Houston officials, police trade jabs over vote on purchase of helmets, tactical gear: Report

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Elected officials in Houston tabled a vote that, if passed, would have approved a $166,000 contract to provide the police department with helmets for every officer amid protests over police brutality and systematic racism, according to officials and a report.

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Houston Police Chief Art Acevedo slammed city officials in a tweet after Mayor Sylvester Turner decided to suspend the vote, which was scheduled for Wednesday, according to the Houston Chronicle.

“The thought that in 2020 elected members of city council don’t understand that a protective helmet is needed by police officers is a testament to the loss of common sense in our nation,” Acevedo tweeted on Wednesday, along with a photograph of a cop with a bloodied gash on his forehead. “We ask children and motorcycle riders to wear helmets; but we question the need for police.”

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According to the City Council’s agenda, the $166,159.46 contract would have provided the police department with “non-ballistic face shields” and more than 450 ballistics helmets, among other gear. It was not clear why the vote was halted, according to the report.

Acevedo was not the only police official to voice concerns related to the vote.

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Joe Gamaldi, national vice president of the Fraternal Order of Police, also tweeted on Wednesday, apparently before learning of the decision to put the vote on hold.

“Getting reports certain council members will be voting no, truly a sad day,” he wrote. “Houston is better than this.”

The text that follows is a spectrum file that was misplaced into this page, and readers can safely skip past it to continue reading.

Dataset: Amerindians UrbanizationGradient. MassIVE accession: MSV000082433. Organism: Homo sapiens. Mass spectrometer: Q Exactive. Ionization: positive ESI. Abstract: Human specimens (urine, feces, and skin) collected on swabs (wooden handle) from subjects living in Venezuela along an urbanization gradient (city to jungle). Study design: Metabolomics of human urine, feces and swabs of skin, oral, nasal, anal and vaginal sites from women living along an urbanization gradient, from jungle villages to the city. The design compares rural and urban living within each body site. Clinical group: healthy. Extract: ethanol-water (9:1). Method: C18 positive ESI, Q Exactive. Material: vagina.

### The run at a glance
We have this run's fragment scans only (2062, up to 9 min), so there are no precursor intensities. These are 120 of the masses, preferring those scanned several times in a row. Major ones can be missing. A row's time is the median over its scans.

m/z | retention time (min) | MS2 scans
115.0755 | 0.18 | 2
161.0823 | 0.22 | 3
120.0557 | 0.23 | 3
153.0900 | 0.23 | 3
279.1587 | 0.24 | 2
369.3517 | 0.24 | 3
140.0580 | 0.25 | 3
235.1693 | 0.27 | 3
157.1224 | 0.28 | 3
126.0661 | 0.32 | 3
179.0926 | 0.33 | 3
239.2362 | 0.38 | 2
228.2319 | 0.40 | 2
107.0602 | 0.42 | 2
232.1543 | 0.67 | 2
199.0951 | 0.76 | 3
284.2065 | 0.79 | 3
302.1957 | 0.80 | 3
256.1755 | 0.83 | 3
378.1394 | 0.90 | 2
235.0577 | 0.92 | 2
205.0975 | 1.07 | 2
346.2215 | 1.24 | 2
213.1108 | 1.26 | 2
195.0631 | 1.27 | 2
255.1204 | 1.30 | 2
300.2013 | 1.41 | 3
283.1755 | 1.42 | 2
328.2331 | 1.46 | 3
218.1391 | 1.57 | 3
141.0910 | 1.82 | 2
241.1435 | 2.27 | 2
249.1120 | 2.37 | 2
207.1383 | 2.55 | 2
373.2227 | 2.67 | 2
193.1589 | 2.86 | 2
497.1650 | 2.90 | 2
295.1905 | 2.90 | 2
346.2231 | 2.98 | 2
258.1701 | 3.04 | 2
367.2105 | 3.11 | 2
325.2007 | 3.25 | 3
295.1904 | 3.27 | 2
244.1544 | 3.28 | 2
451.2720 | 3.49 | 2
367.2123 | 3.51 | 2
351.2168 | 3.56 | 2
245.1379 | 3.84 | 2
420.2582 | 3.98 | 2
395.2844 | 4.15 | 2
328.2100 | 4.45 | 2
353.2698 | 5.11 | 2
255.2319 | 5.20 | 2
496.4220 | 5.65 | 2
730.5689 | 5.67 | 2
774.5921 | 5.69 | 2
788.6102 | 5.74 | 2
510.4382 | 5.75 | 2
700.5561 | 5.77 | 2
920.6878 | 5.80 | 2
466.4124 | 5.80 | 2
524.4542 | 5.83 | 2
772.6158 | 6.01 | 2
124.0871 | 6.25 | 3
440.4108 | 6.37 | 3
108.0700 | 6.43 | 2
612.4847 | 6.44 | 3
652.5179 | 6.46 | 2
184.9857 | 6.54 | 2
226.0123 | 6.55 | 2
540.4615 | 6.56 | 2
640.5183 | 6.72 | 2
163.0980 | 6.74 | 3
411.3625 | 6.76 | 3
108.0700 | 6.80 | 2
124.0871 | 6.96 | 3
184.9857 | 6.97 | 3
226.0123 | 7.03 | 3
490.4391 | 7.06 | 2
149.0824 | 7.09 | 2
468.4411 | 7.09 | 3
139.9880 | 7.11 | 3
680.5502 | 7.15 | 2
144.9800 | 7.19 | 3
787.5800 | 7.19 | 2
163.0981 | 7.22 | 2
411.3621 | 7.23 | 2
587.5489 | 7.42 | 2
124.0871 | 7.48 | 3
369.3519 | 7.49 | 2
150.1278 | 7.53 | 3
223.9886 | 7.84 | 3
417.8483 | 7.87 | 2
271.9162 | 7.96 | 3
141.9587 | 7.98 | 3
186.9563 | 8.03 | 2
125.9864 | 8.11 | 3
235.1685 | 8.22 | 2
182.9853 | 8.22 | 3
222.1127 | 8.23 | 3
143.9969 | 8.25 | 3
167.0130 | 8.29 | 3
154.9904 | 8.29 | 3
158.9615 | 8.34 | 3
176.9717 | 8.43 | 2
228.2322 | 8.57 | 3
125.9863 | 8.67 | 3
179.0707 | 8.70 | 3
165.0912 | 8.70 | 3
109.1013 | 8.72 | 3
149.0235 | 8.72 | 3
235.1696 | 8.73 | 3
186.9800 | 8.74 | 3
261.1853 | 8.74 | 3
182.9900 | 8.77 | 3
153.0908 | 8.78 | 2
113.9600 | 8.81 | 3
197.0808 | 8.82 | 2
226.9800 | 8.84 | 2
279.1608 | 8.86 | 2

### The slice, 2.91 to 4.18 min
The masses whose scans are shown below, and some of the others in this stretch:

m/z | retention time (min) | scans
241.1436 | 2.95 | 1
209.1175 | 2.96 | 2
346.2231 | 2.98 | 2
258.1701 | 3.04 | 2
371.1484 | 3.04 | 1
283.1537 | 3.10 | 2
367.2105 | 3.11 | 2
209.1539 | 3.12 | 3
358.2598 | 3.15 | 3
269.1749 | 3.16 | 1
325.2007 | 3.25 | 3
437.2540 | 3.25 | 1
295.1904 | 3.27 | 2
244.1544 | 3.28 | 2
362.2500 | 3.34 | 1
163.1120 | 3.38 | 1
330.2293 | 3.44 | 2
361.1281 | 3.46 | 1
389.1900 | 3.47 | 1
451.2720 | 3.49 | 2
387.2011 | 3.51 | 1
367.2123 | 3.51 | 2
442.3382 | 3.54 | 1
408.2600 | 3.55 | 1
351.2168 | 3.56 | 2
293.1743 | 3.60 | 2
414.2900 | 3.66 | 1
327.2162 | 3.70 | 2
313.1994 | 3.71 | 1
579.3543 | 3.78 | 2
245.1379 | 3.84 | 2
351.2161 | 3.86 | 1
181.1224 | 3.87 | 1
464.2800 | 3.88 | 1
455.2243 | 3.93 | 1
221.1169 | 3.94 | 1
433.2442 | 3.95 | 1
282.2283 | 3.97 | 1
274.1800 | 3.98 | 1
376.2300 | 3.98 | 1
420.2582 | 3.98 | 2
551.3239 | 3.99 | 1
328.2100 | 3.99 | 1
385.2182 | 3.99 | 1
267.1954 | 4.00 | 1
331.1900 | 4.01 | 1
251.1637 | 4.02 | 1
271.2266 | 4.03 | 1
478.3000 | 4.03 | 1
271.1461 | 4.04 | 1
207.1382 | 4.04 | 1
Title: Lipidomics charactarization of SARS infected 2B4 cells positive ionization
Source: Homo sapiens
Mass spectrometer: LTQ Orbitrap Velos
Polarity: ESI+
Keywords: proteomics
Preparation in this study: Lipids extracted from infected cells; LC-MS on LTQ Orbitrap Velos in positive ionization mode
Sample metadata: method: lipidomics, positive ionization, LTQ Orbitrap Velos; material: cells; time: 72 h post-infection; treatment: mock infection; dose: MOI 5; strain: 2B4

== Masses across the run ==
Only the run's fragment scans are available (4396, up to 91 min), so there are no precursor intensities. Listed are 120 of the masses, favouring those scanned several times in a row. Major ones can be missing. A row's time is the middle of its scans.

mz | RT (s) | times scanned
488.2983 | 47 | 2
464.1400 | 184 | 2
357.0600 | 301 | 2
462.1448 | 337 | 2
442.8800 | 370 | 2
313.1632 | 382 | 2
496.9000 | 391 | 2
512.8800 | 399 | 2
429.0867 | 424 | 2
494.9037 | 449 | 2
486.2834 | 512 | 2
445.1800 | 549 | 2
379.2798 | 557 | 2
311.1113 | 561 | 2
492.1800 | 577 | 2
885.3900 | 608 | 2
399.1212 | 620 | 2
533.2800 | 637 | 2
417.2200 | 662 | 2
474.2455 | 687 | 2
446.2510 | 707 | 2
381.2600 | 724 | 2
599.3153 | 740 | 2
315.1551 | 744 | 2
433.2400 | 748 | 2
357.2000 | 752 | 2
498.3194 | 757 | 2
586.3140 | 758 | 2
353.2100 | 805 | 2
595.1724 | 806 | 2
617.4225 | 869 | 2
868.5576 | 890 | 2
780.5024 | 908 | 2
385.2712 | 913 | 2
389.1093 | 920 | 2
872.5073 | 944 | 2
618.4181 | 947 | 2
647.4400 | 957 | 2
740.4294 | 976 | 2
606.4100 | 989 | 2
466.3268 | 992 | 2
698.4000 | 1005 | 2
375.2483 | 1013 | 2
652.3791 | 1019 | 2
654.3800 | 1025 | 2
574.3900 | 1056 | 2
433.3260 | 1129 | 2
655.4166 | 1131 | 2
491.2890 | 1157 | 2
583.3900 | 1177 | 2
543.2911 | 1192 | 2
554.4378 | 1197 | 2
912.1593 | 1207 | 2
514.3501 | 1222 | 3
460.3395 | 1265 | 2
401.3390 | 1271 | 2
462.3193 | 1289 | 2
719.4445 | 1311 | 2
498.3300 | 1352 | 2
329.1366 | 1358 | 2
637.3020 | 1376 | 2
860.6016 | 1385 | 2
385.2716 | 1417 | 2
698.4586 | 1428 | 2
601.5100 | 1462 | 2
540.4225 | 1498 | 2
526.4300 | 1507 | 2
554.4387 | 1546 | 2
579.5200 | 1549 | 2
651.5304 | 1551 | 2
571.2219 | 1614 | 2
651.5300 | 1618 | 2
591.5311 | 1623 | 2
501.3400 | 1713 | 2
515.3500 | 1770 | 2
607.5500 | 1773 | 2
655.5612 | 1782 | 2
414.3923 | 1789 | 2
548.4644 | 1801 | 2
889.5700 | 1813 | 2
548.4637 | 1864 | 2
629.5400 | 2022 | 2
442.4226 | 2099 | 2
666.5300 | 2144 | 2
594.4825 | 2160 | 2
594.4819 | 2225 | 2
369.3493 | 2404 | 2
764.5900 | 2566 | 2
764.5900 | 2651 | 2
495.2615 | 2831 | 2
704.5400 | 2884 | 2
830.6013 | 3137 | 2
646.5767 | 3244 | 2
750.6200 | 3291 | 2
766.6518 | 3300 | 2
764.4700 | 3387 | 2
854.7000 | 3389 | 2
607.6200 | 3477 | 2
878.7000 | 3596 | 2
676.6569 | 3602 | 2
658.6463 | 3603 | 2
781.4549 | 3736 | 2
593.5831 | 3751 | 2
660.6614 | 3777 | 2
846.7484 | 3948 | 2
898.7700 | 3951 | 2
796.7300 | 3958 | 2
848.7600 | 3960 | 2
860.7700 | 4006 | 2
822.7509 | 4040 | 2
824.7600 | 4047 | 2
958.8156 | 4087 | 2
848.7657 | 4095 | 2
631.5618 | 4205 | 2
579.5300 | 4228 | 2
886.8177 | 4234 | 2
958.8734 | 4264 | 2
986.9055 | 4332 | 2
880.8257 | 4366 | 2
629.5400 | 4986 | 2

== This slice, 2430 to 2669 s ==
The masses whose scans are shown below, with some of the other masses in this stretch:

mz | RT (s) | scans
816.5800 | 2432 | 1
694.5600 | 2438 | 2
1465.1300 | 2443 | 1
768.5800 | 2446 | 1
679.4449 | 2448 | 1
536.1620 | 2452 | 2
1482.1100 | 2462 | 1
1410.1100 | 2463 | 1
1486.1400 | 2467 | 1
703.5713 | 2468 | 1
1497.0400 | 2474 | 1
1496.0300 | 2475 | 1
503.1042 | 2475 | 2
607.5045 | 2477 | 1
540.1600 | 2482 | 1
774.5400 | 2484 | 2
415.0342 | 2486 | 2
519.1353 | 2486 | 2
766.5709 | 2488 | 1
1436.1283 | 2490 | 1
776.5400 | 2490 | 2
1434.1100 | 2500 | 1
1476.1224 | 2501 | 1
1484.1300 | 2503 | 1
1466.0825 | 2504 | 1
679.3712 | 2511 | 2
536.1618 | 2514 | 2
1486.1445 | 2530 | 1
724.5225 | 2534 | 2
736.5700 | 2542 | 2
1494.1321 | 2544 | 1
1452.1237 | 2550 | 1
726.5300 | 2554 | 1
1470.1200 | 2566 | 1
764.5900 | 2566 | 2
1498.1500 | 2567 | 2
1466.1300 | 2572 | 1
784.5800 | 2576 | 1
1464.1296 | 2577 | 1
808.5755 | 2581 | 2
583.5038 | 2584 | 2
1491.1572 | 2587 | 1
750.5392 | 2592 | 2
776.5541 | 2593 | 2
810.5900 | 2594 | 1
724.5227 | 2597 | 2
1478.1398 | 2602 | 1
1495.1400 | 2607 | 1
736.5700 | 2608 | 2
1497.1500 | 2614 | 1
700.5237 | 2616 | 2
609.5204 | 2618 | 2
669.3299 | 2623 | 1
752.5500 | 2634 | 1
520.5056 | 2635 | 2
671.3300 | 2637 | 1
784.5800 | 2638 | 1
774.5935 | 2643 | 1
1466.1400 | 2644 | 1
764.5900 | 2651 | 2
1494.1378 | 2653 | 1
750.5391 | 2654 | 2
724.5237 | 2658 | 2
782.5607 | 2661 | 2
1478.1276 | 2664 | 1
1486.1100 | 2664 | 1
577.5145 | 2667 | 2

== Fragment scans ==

But City Council members were less than pleased about Acevedo’s decision to tweet his opinion on the matter, according to the Chronicle.

The police chief had reportedly declined to meet with at least one member, Jerry Davis, who, along with another, Tiffany Thomas, was seeking additional information about the helmet contract and wanted to ensure police would make attempts to demilitarize while responding to protests, the outlet reported.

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“I am offended because I believe that none of my colleagues are against protective helmets and shields for police, for there are other things that they must do with that equipment,” Thomas said, according to the Chronicle. “However, he's not listening. It's a bargaining tool to demilitarize the police during public protests. That’s been the ask, and that’s been the recommendation. So, I am concerned that he would get on Twitter and not have a conversation with council members before he would publicly post that.”

Thompson later wrote a tweet of her own, in which she called for Acevedo to apologize.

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It's not clear if any postponement date for the vote has been set.

A spokesperson for the mayor's office didn't immediately respond to FOX Business' request seeking comment.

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